Palaver from Persimmon Crossingwith Warren Faulk
Men Fishing Like Little BoysThis won't be about big game fishing. That's too much like work. I started out croaker fishing and I still prefer that over just about anything else. This is not to say that I don't have a passion for fishing. I do, but it just doesn't lead me down traditional roads. My passion seems deepest when I am in the worst possible situations. When it is difficult to find a place to fish, or I really don't have time, or even dangerous.
I grew up in a family that did a lot of shoreline and river fishing. At 18, I went to Germany and spent four years not fishing. Darned near did me in. Closest I came to fishing was feeling for German Brown trout under the rocks in a very small stream in the Taunus Mountains, near the Gross Feldberg. The memories are still very sharp. That was in 1960. Herr Jager if you are listening, I did not keep any of your fish. Danke schoen.
So then I end up in inland Massachusetts. The only game in town as far as the locals were concerned was trout. Rainbows, brooks and browns. I found a short stretch of water on Ft Devens that began at the base of a small dam and ran into the Nashua river which was so polluted that fish wouldn't venture into it. The dam was all about impounding a small pond where the owners stocked all three kinds of trout regularly and often. When it rained the pond overflowed and carried the fish into my little hideaway. Overgrown as it was, the best I could manage was an under handed flip of a spinner in one or two places. Otherwise I just baited a light spinning line with a worm and let it drift downstream. The trout were hiding in little holes and when they took the bait they stayed where they were. I would just work my way down to them and lift them out. I caught pickerel there too. It is quite a sight to see a five pound pickerel thrashing around in six inches of swift water.
What the people of New England did not seem to know at the time was the fact that they had excellent bass and bream fishing all around them. Their ponds were loaded but they seemed to consider them trash fish. Too bad for them. My brother and I took one trip to see how many we could catch in a short time. We fished from a rowboat in Knopps Pond near Groton, MA for about 2 hours. We started storing fish on two six foot stringers. Ended up adding the anchor rope to one of the stringers and fed the neighborhood on return home. Easily 200 bream and we didn't make a dent in the population.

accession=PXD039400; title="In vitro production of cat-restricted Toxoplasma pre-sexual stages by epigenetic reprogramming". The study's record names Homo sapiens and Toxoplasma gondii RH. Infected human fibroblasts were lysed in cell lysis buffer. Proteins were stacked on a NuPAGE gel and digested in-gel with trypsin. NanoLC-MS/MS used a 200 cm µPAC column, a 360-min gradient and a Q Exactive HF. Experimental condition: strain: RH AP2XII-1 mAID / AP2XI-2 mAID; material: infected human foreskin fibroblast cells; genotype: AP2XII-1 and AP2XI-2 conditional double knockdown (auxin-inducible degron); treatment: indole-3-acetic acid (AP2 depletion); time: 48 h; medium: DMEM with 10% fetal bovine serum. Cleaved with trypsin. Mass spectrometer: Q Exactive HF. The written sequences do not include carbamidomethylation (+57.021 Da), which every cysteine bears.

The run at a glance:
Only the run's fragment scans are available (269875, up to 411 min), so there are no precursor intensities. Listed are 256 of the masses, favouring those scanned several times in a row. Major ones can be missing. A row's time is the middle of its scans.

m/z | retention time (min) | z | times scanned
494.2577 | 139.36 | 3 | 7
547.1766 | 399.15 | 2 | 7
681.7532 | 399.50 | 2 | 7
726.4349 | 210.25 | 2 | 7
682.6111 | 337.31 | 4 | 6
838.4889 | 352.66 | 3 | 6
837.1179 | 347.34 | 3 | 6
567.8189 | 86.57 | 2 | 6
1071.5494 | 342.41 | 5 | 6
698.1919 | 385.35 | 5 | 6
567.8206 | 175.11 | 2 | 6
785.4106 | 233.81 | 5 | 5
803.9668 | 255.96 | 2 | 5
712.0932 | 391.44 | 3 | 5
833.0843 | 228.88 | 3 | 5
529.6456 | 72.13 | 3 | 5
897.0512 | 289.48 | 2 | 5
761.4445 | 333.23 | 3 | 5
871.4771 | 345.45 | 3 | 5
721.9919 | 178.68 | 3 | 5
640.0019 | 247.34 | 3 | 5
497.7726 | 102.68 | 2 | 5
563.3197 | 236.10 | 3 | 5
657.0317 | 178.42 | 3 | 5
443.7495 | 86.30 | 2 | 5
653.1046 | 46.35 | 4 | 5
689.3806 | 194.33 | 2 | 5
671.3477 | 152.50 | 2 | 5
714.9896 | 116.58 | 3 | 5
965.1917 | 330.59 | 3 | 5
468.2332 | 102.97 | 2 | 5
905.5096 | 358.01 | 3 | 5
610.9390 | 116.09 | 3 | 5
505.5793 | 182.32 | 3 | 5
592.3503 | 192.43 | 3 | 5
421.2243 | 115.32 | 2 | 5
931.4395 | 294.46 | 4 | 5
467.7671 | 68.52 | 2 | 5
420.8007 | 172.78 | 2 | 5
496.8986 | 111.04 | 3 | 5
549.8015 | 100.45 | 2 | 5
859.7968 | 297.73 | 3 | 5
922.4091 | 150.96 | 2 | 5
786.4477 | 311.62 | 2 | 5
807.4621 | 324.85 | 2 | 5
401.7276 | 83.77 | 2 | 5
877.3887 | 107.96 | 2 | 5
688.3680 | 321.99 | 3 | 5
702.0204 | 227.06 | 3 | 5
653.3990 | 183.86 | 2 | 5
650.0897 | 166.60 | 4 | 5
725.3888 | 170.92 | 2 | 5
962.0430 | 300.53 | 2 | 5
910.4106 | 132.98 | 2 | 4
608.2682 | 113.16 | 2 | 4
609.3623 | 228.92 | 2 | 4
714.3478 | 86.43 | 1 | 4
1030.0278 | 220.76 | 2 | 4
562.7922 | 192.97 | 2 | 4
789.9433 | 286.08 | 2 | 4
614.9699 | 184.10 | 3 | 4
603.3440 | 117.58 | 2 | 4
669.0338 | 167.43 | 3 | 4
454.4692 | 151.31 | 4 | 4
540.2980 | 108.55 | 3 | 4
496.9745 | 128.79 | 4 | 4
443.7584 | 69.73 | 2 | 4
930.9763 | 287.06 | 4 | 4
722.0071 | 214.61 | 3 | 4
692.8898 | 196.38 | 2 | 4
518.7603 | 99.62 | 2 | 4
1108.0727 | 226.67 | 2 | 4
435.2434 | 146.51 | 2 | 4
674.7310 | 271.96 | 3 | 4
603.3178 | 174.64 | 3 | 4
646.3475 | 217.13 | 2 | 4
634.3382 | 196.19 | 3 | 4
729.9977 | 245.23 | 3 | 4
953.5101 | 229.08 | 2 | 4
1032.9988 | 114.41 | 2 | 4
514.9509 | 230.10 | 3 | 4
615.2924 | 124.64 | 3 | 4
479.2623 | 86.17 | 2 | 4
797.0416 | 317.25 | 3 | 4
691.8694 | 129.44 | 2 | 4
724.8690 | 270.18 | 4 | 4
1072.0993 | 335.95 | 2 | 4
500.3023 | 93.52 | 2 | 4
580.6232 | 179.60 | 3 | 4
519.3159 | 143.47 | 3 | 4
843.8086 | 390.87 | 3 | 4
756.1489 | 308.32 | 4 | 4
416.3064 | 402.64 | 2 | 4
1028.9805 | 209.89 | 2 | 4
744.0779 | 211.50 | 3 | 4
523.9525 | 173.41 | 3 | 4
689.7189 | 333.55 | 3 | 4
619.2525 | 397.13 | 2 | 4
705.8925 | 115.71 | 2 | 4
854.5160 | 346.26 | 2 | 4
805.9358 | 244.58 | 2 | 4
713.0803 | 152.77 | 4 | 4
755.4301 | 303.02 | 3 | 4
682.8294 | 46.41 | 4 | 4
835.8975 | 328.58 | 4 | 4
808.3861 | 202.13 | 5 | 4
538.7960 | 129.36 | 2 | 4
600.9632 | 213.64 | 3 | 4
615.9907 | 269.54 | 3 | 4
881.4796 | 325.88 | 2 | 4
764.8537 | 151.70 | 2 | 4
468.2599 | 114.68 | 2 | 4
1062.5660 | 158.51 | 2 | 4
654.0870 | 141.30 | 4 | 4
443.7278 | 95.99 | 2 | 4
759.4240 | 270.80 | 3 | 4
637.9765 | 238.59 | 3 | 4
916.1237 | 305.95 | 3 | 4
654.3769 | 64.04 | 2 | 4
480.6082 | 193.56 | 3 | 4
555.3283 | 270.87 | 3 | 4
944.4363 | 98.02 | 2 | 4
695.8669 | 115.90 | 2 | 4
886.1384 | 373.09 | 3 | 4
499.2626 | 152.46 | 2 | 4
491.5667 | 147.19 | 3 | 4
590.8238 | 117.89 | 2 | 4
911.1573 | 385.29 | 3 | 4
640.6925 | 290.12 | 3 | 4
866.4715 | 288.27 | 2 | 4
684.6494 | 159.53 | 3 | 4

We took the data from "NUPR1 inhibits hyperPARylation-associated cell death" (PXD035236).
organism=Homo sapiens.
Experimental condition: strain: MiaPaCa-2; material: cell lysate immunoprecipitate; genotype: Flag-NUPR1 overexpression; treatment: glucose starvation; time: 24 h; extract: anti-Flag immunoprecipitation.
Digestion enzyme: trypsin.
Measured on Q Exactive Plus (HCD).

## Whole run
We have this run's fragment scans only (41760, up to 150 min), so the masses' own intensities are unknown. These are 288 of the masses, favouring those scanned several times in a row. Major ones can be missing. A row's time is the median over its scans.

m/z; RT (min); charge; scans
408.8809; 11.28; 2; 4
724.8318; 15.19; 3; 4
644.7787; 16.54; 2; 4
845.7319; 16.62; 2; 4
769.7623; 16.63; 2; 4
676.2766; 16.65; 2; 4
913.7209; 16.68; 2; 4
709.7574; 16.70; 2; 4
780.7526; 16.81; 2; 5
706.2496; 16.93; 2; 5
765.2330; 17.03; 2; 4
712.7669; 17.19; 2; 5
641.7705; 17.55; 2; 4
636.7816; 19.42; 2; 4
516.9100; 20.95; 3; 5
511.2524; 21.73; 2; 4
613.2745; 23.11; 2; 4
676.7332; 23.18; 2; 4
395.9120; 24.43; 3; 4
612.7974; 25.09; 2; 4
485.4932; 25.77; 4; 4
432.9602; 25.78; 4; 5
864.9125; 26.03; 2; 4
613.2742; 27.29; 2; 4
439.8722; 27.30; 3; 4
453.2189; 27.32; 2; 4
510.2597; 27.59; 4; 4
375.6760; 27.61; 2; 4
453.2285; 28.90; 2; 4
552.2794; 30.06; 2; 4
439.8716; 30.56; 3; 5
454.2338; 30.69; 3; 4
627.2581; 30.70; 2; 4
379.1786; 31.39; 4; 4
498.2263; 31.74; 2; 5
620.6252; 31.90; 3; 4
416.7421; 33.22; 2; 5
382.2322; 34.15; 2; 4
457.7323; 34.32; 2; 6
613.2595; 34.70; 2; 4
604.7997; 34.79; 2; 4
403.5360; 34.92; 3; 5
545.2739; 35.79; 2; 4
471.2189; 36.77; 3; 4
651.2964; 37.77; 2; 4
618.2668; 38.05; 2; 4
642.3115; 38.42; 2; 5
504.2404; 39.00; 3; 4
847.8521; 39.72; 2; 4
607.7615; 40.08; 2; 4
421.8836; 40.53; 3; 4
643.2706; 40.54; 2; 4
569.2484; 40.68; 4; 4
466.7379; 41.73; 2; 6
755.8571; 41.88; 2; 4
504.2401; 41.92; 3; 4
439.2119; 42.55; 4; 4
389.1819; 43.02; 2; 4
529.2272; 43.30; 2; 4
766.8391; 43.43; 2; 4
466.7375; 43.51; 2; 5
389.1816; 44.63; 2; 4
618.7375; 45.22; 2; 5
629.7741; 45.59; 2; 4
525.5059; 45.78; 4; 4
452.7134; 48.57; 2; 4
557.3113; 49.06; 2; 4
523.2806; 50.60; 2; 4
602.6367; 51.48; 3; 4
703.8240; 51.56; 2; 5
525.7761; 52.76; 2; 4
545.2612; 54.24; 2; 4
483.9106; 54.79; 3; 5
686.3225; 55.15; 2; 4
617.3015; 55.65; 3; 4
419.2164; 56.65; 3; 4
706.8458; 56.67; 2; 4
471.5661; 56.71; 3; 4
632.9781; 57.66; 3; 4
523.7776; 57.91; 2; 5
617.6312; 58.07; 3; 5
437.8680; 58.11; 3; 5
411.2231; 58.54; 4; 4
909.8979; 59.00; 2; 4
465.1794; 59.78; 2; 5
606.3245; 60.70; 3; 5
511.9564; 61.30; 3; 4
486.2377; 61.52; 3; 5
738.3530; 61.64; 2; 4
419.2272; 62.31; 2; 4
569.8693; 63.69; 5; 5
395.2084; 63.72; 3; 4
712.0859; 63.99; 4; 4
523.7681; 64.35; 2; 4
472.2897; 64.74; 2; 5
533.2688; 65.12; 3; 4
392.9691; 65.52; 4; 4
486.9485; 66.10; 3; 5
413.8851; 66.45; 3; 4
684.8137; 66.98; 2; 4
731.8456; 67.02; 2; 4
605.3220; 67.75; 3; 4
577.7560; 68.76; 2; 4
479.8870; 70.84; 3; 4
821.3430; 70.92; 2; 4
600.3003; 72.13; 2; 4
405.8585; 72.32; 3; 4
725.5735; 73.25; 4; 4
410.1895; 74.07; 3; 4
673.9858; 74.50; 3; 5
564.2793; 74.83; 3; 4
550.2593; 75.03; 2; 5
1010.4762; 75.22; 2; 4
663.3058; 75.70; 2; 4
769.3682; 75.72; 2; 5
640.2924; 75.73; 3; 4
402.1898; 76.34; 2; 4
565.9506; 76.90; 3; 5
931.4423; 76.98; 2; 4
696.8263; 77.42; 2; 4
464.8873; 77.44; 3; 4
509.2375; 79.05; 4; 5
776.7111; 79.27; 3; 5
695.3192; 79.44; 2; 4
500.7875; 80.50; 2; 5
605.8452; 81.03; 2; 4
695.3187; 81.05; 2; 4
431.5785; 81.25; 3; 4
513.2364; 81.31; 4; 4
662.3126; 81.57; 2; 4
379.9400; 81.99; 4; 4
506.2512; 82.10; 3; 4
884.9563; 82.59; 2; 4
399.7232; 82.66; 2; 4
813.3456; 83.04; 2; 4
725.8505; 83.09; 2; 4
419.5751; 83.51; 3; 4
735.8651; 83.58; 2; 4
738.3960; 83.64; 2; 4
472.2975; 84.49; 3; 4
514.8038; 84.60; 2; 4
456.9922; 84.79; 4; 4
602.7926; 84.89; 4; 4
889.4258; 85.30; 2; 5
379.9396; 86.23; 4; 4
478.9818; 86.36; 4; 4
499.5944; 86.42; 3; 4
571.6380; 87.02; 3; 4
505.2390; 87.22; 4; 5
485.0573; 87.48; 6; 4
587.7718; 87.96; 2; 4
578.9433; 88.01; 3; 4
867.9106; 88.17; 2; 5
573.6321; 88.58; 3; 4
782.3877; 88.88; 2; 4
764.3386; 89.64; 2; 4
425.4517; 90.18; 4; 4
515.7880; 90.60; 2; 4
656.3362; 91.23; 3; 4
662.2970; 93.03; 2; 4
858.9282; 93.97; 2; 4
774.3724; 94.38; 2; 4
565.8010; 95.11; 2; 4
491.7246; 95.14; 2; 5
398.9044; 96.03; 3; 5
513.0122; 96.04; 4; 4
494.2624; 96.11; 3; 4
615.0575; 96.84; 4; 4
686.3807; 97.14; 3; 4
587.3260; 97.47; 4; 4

I found another overgrown trout stream and within that a small impoundment that was manmade and about three feet deep. Instead of trout I found more bream(blue gills). This time they were huge. Every fish I caught there save one was about 2 1/2 to 3 pounds and about the size of a dinner plate. I took twelve fish each time and no more. I didn't want to fish them out and 30 pounds of fish is a lot to haul 100 yards up an overgrown stream. These bream were much more vigorous and bigger than any I have caught elsewhere.
In Vietnam I got so frustrated that I went fishing in spite of the circumstances I found myself in. Twice I joined Vietnamese fishing parties on "junks" and went reef fishing. Once I took a jeep and a rifle and my fishing rod and went several miles in the dark to an isolated beach ... and caught one tiny blowfish. That was 1971. Sharp memories about this too.
Back in Germany a few years later I was reduced to fishing for carp with english peas ... unsuccessfully I might add. And then I planned a trip to one of the lakes in Bavaria. I hoarded fishing worms from my flowerbeds in Augsburg for weeks. Got to the lake and found that fishing with live bait was illegal. I spent several hours thrashing the water with Mepps spinners with no strikes. The trout were in plain view. When I got ready to leave I dumped my worms in the lake where they were promptly devoured, also in plain view.
This past week I caught eight small bass from a Georgia pond that is nearly dry. There is about as much algae as water in the pond and the fish came in tipped over to one side because it was so shallow they couldn't swim upright.
I have an ancient hand dug water well that I don't use anymore. It is 33 feet deep and usually holds five feet of water. I wonder how many catfish I should stock in it.
-- Warren Faulk
And for more, check Mr. Faulk's earlier remarks on little boys fishing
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